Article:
…and the neck boards (pear).


The next day I glued up the two sets of body back boards (pear)…


…and started working on the neck.


Neck blank planed flat, square and head angle is cut.


The truss rod cavity is routed (note the fancy home-made edge guide).


Close up of the truss rod cavity end.


Then the fingerboard (ebony) is glued on.


The next day the body top (quilted maple) is glued to the body back (pear)…


…and I get back to working on the neck.


…cutting out the headstock shape…


…the width of the neck…


…radiusing the fingerboard…


… shiny…


…cutting the fret slots and fret wire…


…frets installed, leveled and crowned.


The neck is cut to thickness…


…and the rough shape is made using a rasp.



The final shape is done with sandpaper…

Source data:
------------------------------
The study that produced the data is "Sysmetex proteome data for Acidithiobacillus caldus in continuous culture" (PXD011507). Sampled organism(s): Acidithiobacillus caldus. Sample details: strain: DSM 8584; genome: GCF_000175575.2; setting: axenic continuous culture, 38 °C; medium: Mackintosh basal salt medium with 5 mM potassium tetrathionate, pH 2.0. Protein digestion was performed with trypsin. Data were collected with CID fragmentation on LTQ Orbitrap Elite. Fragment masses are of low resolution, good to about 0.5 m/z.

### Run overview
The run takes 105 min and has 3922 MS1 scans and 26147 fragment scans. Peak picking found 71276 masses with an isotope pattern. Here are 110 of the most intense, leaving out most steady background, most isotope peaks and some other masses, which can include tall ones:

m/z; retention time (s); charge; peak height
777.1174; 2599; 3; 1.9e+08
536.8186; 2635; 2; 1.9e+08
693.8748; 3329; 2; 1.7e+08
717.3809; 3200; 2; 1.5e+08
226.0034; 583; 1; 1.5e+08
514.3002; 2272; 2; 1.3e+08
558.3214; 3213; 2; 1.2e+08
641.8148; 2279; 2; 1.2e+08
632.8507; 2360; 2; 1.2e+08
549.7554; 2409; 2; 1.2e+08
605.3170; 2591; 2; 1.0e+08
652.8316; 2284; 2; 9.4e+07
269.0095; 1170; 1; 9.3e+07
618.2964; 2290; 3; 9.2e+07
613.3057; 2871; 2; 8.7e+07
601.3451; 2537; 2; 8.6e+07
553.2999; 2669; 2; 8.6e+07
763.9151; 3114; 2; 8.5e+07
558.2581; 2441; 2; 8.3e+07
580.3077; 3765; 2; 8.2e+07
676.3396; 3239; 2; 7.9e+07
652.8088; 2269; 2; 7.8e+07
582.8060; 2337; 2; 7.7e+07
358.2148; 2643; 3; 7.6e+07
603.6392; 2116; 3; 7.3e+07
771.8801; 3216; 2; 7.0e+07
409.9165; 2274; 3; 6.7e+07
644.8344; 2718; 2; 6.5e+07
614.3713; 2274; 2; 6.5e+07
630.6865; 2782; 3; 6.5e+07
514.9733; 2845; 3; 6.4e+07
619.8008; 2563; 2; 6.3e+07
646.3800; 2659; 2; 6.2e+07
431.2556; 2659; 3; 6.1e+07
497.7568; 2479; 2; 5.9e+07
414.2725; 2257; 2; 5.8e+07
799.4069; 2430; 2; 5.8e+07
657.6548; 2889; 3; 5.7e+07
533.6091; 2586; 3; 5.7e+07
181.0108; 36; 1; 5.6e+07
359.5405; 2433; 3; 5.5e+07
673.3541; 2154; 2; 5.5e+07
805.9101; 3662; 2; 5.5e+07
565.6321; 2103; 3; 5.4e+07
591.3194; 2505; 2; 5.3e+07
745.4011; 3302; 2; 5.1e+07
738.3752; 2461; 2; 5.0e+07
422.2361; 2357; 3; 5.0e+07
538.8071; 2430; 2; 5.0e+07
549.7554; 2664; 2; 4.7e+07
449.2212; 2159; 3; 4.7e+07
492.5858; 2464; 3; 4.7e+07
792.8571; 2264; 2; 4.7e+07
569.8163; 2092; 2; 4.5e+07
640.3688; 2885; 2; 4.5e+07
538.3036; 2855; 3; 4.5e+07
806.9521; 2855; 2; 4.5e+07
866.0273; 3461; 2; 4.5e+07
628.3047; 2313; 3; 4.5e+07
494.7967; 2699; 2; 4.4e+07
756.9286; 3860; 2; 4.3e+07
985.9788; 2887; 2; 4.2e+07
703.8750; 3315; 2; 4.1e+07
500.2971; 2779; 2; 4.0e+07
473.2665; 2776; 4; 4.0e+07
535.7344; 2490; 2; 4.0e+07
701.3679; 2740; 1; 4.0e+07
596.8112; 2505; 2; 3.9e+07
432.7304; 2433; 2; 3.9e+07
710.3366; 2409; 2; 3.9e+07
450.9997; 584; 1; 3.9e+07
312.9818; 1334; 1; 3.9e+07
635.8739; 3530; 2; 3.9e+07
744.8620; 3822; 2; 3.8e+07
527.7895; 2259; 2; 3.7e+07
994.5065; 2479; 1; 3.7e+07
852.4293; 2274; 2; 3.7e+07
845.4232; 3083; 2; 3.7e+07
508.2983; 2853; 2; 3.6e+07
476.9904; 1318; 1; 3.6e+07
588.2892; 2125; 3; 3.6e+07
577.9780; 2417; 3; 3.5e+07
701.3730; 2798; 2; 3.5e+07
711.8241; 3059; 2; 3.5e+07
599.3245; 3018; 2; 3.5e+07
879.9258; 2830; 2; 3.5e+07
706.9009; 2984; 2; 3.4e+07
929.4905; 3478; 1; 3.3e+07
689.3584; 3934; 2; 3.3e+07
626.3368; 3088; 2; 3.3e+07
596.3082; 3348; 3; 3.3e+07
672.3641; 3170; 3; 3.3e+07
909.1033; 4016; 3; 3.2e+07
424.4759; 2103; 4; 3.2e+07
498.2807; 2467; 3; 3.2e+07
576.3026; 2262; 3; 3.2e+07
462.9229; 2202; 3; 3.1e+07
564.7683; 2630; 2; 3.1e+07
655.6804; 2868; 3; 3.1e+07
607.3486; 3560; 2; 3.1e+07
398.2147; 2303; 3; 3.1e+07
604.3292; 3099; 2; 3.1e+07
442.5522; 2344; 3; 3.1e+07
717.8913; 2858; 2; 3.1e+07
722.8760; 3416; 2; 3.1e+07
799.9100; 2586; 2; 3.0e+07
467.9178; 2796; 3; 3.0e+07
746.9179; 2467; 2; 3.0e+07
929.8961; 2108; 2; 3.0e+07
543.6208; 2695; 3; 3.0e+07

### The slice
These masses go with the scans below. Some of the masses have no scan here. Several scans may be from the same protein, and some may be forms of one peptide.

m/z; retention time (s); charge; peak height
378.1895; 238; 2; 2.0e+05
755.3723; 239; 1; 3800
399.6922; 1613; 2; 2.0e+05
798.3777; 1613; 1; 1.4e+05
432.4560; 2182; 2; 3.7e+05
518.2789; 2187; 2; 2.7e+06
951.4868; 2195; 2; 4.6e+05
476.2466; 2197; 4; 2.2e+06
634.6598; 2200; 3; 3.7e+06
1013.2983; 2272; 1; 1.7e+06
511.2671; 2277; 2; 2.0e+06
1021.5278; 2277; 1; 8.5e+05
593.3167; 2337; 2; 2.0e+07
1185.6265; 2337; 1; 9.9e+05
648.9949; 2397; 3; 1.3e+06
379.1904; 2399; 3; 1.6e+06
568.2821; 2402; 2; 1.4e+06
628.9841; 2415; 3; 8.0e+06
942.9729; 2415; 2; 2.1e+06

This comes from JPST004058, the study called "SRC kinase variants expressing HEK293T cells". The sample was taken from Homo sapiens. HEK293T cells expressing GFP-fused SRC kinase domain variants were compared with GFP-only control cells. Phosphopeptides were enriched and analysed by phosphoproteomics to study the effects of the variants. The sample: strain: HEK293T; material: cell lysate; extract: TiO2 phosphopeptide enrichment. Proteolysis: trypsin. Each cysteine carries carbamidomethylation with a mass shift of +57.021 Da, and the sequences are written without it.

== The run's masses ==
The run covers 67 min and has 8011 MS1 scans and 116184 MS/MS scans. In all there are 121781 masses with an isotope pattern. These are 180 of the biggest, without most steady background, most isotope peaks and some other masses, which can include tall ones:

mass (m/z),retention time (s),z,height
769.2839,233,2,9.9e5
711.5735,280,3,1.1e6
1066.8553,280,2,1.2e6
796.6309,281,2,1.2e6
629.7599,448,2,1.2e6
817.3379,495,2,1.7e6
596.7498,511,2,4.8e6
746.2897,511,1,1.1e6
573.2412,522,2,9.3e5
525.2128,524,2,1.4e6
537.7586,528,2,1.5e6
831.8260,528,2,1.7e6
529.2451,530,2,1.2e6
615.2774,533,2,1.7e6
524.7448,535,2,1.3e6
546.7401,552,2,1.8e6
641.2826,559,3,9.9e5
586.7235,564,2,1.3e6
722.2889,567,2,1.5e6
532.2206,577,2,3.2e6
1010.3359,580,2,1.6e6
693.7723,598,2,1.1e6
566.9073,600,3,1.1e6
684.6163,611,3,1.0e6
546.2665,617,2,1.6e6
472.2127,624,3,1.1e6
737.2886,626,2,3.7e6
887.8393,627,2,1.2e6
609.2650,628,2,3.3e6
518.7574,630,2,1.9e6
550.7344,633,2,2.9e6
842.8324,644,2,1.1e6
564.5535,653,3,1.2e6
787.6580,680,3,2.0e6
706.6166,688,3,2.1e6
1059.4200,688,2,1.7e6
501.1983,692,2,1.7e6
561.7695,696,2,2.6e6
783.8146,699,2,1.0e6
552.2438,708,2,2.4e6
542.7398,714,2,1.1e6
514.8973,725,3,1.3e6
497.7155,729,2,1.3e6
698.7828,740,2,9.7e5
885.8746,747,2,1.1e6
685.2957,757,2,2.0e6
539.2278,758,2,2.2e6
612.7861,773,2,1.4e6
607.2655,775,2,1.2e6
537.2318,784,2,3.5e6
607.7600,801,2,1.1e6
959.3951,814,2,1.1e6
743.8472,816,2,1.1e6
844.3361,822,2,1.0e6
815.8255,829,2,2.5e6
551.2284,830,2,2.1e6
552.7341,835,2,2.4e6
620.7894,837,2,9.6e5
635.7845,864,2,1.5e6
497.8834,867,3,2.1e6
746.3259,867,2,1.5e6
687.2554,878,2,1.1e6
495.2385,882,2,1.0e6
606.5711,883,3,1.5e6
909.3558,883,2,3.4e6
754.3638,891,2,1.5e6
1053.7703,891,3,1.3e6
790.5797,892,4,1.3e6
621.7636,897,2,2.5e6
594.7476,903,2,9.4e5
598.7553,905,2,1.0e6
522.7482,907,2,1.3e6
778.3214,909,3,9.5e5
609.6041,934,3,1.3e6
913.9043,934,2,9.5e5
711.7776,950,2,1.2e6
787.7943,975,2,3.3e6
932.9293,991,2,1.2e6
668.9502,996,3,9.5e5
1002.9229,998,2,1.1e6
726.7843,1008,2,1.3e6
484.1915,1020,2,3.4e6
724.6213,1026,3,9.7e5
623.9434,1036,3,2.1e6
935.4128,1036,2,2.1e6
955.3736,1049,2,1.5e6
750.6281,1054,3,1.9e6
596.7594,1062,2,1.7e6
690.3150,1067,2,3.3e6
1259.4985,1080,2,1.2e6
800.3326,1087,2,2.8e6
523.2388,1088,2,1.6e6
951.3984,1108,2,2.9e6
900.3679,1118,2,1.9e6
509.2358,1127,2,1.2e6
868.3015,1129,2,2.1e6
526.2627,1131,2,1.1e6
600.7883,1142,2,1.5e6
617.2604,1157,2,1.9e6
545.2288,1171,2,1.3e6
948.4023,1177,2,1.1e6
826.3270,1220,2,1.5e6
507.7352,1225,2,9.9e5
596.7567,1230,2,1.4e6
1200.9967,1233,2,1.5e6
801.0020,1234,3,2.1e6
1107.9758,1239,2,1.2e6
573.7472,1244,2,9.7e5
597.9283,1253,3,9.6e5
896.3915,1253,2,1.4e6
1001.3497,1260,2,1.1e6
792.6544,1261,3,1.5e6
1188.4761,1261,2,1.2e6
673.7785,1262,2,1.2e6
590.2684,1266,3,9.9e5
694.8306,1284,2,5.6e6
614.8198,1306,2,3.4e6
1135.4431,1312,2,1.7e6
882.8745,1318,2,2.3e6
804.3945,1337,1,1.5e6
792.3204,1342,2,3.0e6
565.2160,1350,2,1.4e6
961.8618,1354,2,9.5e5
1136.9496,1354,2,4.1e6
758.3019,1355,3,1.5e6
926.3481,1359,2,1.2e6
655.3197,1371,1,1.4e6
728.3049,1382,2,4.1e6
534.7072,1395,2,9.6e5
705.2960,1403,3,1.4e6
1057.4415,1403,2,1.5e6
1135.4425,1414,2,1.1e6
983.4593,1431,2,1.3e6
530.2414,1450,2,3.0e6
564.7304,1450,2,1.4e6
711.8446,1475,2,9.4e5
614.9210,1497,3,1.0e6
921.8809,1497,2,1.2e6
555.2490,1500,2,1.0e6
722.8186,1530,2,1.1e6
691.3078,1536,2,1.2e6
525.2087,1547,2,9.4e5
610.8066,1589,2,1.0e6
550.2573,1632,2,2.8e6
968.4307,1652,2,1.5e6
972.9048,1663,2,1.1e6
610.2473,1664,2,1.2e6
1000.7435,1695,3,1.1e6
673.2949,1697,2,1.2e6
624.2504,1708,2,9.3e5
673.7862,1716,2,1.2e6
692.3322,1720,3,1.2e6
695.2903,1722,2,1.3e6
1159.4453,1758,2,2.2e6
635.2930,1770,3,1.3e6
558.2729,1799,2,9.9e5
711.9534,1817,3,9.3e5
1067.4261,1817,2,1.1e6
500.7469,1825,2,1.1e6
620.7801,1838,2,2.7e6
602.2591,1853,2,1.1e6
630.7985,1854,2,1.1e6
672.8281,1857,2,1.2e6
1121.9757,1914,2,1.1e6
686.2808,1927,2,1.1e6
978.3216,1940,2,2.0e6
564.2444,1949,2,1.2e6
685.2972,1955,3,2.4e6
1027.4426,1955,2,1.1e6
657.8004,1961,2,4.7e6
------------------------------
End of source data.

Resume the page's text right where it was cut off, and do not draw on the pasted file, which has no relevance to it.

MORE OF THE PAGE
…and the headstock shape is finalized.


Gotta have a nut! So, in keeping with previous builds, I'm using bone. Cow bone to be specific.






Back to working on the body. The shape is cut…


…contour map drawn…


…neck pocket routed…



…pickup wire hole drilled…


…contours terraces routed…


…then shaped using a rasp and scraper…


…and finally with sandpaper. I wiped it with naptha to show the figuring. Oooo pretty!


The neck is glued to the body…D'oh! No picture! Oops. Then she is strung for the first time.


She didn't implode, so, it's on to routing pickup and control cavities.



…and making a control cavity cover from quilted maple.


The heel and knee contours are shaped.


Final sanding is done and it's on to staining!


…sanding back.


…and staining again…


…and one last coat of stain.


I don't have a setup for spraying clear coat, so I have to apply the clear coats using a brush. It's a lot of hard work, but looks ok in the end.